“It was a feeling of powerlessness, frankly, for me that I had probably never felt in my life,” said the governor.
As WCBS 880’s Alex Silverman reported, Cuomo, along with MTA chairman Tom Prendergast, showed off covers they’re looking into buying for more than 500 spots where water poured in. They would be paid for out $20 billion already allocated by the federal government.
Deep inside the South Ferry station, a 30-foot-long inflatable bladder that would be able to plug the tunnel in minutes was on display. The bladder was just in place as a demo, Silverman reported.
“The Hudson River froze one year, prompted us to build the Holland Tunnel,” said Cuomo. “We learn from the crises and we will learn from this crisis.”
As CBS 2’s Lou Young reported, other upgrades being rolled out slowly also include steel flood doors for 540 subway entrances in lower Manhattan, construction upgrades to the World Trade Center site, which flooded during Sandy; and a new three-story electric substation at LaGuardia Airport, which raises sensitive equipment so it’s not flooded during a storm surge.
Shaun Donovan, secretary of the U.S. Department of Housing and Urban Development, said the improvements will take time.
“You can’t remake systems in a year or even a couple of years,” he said. “This is work that we are going to need to do over many years.”
Cuomo also ordered flags on state buildings to be flown at half-staff on Tuesday and asked residents to observe a moment of silence at 8 p.m., which is the time the storm surge hit New York City.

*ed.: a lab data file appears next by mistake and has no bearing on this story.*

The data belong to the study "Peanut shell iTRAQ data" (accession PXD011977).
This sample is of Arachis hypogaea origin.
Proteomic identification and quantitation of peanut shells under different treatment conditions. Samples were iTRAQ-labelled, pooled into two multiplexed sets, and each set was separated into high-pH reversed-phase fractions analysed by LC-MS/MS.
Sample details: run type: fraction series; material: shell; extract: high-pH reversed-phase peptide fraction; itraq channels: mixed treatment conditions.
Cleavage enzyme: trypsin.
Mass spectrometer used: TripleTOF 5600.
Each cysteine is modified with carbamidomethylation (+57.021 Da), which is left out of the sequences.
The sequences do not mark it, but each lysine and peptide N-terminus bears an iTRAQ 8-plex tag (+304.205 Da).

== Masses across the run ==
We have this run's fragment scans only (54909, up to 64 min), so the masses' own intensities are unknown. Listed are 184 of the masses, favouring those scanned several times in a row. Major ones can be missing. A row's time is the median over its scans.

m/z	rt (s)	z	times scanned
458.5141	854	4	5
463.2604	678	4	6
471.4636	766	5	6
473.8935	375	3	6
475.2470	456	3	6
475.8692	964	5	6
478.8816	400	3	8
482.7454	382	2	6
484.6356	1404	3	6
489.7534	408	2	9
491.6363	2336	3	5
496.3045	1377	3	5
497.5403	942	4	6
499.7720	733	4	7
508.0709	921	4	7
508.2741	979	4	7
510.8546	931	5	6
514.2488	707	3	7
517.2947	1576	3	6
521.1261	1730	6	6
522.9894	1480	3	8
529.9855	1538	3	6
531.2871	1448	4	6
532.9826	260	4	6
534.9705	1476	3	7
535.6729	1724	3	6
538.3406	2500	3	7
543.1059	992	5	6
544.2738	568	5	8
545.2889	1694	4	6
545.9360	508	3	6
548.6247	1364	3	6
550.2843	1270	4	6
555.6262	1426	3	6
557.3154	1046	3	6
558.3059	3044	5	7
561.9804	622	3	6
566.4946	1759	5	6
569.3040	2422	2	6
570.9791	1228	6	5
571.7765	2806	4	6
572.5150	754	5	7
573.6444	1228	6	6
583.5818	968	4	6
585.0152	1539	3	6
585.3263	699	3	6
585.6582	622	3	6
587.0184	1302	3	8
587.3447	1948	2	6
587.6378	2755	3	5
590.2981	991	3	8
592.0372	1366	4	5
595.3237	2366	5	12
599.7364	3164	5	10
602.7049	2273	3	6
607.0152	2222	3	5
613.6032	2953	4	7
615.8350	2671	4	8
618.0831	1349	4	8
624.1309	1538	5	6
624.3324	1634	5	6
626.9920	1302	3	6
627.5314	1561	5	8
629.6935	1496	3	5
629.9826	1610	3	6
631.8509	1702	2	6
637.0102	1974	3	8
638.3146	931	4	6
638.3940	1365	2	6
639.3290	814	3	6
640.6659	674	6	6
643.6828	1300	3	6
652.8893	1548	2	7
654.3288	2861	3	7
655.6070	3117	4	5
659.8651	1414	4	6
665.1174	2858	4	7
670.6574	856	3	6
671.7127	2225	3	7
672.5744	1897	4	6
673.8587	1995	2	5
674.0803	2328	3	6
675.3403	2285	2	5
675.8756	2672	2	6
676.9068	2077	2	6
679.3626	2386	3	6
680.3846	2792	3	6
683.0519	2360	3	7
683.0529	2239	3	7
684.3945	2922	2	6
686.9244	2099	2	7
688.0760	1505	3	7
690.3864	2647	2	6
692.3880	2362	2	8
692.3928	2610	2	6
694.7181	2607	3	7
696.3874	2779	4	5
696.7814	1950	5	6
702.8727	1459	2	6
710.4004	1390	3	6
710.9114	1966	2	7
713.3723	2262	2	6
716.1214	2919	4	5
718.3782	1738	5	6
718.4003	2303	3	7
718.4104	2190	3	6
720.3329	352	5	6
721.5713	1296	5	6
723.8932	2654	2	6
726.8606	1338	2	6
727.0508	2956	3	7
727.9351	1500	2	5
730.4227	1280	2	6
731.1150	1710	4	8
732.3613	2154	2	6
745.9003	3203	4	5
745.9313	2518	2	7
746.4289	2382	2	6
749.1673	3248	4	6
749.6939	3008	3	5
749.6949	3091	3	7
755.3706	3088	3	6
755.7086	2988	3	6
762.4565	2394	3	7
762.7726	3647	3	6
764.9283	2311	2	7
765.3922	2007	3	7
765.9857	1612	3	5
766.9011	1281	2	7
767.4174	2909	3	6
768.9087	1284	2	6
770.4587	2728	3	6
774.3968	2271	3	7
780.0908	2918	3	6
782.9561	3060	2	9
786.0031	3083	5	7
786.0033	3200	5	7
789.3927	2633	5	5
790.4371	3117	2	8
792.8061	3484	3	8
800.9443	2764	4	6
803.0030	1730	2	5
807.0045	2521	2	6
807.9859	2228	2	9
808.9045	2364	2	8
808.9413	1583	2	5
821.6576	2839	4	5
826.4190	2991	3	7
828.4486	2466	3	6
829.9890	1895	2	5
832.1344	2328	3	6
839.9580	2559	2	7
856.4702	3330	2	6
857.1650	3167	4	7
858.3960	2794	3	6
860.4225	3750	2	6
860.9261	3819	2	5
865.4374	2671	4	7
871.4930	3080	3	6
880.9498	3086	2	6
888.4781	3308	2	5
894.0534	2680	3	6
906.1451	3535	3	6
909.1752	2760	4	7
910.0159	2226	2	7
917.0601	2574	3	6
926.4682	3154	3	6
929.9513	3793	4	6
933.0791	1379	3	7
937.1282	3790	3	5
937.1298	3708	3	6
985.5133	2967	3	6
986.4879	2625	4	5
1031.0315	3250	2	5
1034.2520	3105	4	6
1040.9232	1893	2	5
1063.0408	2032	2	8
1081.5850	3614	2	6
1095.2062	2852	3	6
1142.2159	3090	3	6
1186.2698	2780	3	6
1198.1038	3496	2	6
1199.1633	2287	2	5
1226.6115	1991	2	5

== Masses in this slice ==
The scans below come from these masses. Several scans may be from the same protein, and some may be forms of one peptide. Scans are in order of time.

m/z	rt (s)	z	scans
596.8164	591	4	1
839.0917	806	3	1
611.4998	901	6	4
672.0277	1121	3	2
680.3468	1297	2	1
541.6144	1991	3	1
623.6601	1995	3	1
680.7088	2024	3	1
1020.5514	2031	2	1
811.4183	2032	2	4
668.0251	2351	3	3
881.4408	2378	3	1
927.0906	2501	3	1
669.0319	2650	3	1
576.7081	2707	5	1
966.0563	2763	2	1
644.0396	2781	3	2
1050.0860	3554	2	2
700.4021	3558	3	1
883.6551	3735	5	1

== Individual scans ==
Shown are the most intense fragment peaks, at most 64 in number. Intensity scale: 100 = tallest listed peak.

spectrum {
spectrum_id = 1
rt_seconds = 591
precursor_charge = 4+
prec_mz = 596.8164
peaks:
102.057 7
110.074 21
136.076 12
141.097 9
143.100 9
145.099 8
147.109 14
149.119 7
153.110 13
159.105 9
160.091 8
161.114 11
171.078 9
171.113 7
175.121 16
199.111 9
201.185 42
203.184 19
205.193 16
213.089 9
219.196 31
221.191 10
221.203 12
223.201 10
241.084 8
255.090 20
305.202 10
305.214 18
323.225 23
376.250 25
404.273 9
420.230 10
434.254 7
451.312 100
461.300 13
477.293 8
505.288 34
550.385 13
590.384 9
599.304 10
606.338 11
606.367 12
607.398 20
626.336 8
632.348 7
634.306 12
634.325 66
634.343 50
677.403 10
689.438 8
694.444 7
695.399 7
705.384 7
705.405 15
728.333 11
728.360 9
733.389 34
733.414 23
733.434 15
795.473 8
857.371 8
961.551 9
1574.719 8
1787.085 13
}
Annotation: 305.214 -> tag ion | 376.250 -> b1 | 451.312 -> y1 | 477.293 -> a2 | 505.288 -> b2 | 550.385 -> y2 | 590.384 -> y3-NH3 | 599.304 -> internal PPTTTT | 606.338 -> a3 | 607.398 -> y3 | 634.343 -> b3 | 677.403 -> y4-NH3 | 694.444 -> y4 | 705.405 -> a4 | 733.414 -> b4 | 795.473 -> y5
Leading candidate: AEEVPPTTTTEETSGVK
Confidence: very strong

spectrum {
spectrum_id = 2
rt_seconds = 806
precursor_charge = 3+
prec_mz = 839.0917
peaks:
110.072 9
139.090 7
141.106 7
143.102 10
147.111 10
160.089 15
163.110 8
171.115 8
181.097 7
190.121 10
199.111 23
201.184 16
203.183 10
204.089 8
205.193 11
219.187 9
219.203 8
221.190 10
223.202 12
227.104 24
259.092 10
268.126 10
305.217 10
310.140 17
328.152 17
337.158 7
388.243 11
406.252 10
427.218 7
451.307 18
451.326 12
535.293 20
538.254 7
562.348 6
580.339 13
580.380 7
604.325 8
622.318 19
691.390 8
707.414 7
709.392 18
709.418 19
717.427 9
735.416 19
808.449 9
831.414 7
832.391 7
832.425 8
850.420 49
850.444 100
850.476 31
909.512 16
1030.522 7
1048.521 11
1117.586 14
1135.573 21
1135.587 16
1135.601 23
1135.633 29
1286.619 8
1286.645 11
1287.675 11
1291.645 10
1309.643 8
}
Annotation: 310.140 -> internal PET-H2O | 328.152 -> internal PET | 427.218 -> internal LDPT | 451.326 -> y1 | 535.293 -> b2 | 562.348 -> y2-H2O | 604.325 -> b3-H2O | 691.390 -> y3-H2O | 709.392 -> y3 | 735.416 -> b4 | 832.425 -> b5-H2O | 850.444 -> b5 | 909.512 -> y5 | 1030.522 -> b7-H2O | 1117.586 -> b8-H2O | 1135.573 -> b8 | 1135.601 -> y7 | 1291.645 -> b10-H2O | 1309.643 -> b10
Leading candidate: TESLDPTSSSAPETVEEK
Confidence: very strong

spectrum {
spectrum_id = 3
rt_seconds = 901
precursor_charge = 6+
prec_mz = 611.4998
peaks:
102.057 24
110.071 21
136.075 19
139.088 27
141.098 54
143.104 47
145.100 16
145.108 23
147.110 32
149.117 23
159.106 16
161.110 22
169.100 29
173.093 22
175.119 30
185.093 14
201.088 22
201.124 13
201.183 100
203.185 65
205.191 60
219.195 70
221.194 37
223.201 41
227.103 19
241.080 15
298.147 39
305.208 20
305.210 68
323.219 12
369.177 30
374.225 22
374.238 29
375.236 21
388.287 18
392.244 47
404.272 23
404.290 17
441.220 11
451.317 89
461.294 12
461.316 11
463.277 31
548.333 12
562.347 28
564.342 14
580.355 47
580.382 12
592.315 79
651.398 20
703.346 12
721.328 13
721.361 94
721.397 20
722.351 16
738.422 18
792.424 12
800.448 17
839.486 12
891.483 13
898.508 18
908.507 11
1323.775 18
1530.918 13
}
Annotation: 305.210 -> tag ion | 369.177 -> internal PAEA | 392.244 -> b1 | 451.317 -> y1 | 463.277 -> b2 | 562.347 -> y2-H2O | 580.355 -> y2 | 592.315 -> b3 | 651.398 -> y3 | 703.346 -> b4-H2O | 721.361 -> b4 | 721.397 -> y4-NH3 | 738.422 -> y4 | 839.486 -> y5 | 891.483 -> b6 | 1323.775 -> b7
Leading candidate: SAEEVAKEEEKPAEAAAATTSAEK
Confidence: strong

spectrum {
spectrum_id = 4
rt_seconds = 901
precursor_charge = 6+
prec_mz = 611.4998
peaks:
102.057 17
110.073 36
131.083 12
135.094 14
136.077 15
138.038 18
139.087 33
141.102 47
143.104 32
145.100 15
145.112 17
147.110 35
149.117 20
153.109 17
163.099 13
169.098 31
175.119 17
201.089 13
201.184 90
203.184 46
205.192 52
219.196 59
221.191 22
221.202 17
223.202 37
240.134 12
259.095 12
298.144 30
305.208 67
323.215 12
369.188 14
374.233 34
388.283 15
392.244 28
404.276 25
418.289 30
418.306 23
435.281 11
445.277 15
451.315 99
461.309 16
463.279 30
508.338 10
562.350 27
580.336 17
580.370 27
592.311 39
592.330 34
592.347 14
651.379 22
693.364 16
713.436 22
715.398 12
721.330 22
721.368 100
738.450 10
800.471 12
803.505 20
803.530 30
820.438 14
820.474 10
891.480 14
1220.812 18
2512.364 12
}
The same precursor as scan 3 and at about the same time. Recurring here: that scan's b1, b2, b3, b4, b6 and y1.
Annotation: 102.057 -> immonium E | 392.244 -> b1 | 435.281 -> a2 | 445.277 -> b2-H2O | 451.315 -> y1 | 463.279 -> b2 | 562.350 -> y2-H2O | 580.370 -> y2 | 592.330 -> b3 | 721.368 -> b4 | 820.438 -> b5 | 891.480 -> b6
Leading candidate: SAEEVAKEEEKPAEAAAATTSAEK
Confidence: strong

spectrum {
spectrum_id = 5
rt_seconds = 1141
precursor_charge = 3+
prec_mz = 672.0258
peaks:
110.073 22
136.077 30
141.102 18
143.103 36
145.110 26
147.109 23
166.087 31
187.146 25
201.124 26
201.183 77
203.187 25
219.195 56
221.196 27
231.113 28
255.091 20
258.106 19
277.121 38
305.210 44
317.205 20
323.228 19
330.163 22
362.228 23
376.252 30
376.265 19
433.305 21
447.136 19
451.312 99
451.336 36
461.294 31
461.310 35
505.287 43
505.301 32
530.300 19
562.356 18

Mayor Michael Bloomberg toured Crescent Beach on Staten Island, where a 10-foot storm surge destroyed homes. A 10-foot-high berm is being built by the Army Corps of Engineers to protect the shore form future storms.
Subway riders on the A and R lines can also ride for free on Tuesday along sections hardest hit by Sandy.
Riders will not be charged on the A line between Howard Beach and the Rockaway Peninsula and on the R line between Bay Ridge-95th Street and Court Street.
New Jersey Gov. Chris Christie planned Sandy recovery events across the state.
Thousands of volunteers will also be working on a number of projects across the Garden State, including beach cleanups, debris removal and home repairs.
Sandy service days were organized by the Sandy Relief Fund, chaired by New Jersey’s First Lady Mary Pat Christie and the Jersey Cares group.
Federal officials were in Little Ferry, N.J. on Monday to announce another round of help for homeowners while also acknowledging it hasn’t been easy dispersing the first round.
As WCBS 880’s Marla Diamond reported, homeowners in the working class town did whatever they could to rebuild their homes and their lives.
“What I had to do just to make ends meet was not pay my mortgage for five months,” homeowner Nick Marino said.
He made $60,000 in repairs to his home quickly and with no help from the federal government. He said since the work is already done, he’s doubtful he’ll see any aid from Washington.
His neighbor, George Schtabel, said FEMA payments created rifts among neighbors.
“Everybody had the same amount of water. Some people got $30,000, other people got $8,000,” Schtabel told Diamond
U.S. Housing and Urban Development Secretary Shaun Donovan announced Monday that an additional $1 billion in aid was coming to New Jersey.
He conceded red tape has kep some of the federal money from homeowners.
“But ultimately, if we’re going to be good stewards of this money we’ve got to make sure that the money is spent not only as quickly as possible but also as effectively as possible,” Donovan said.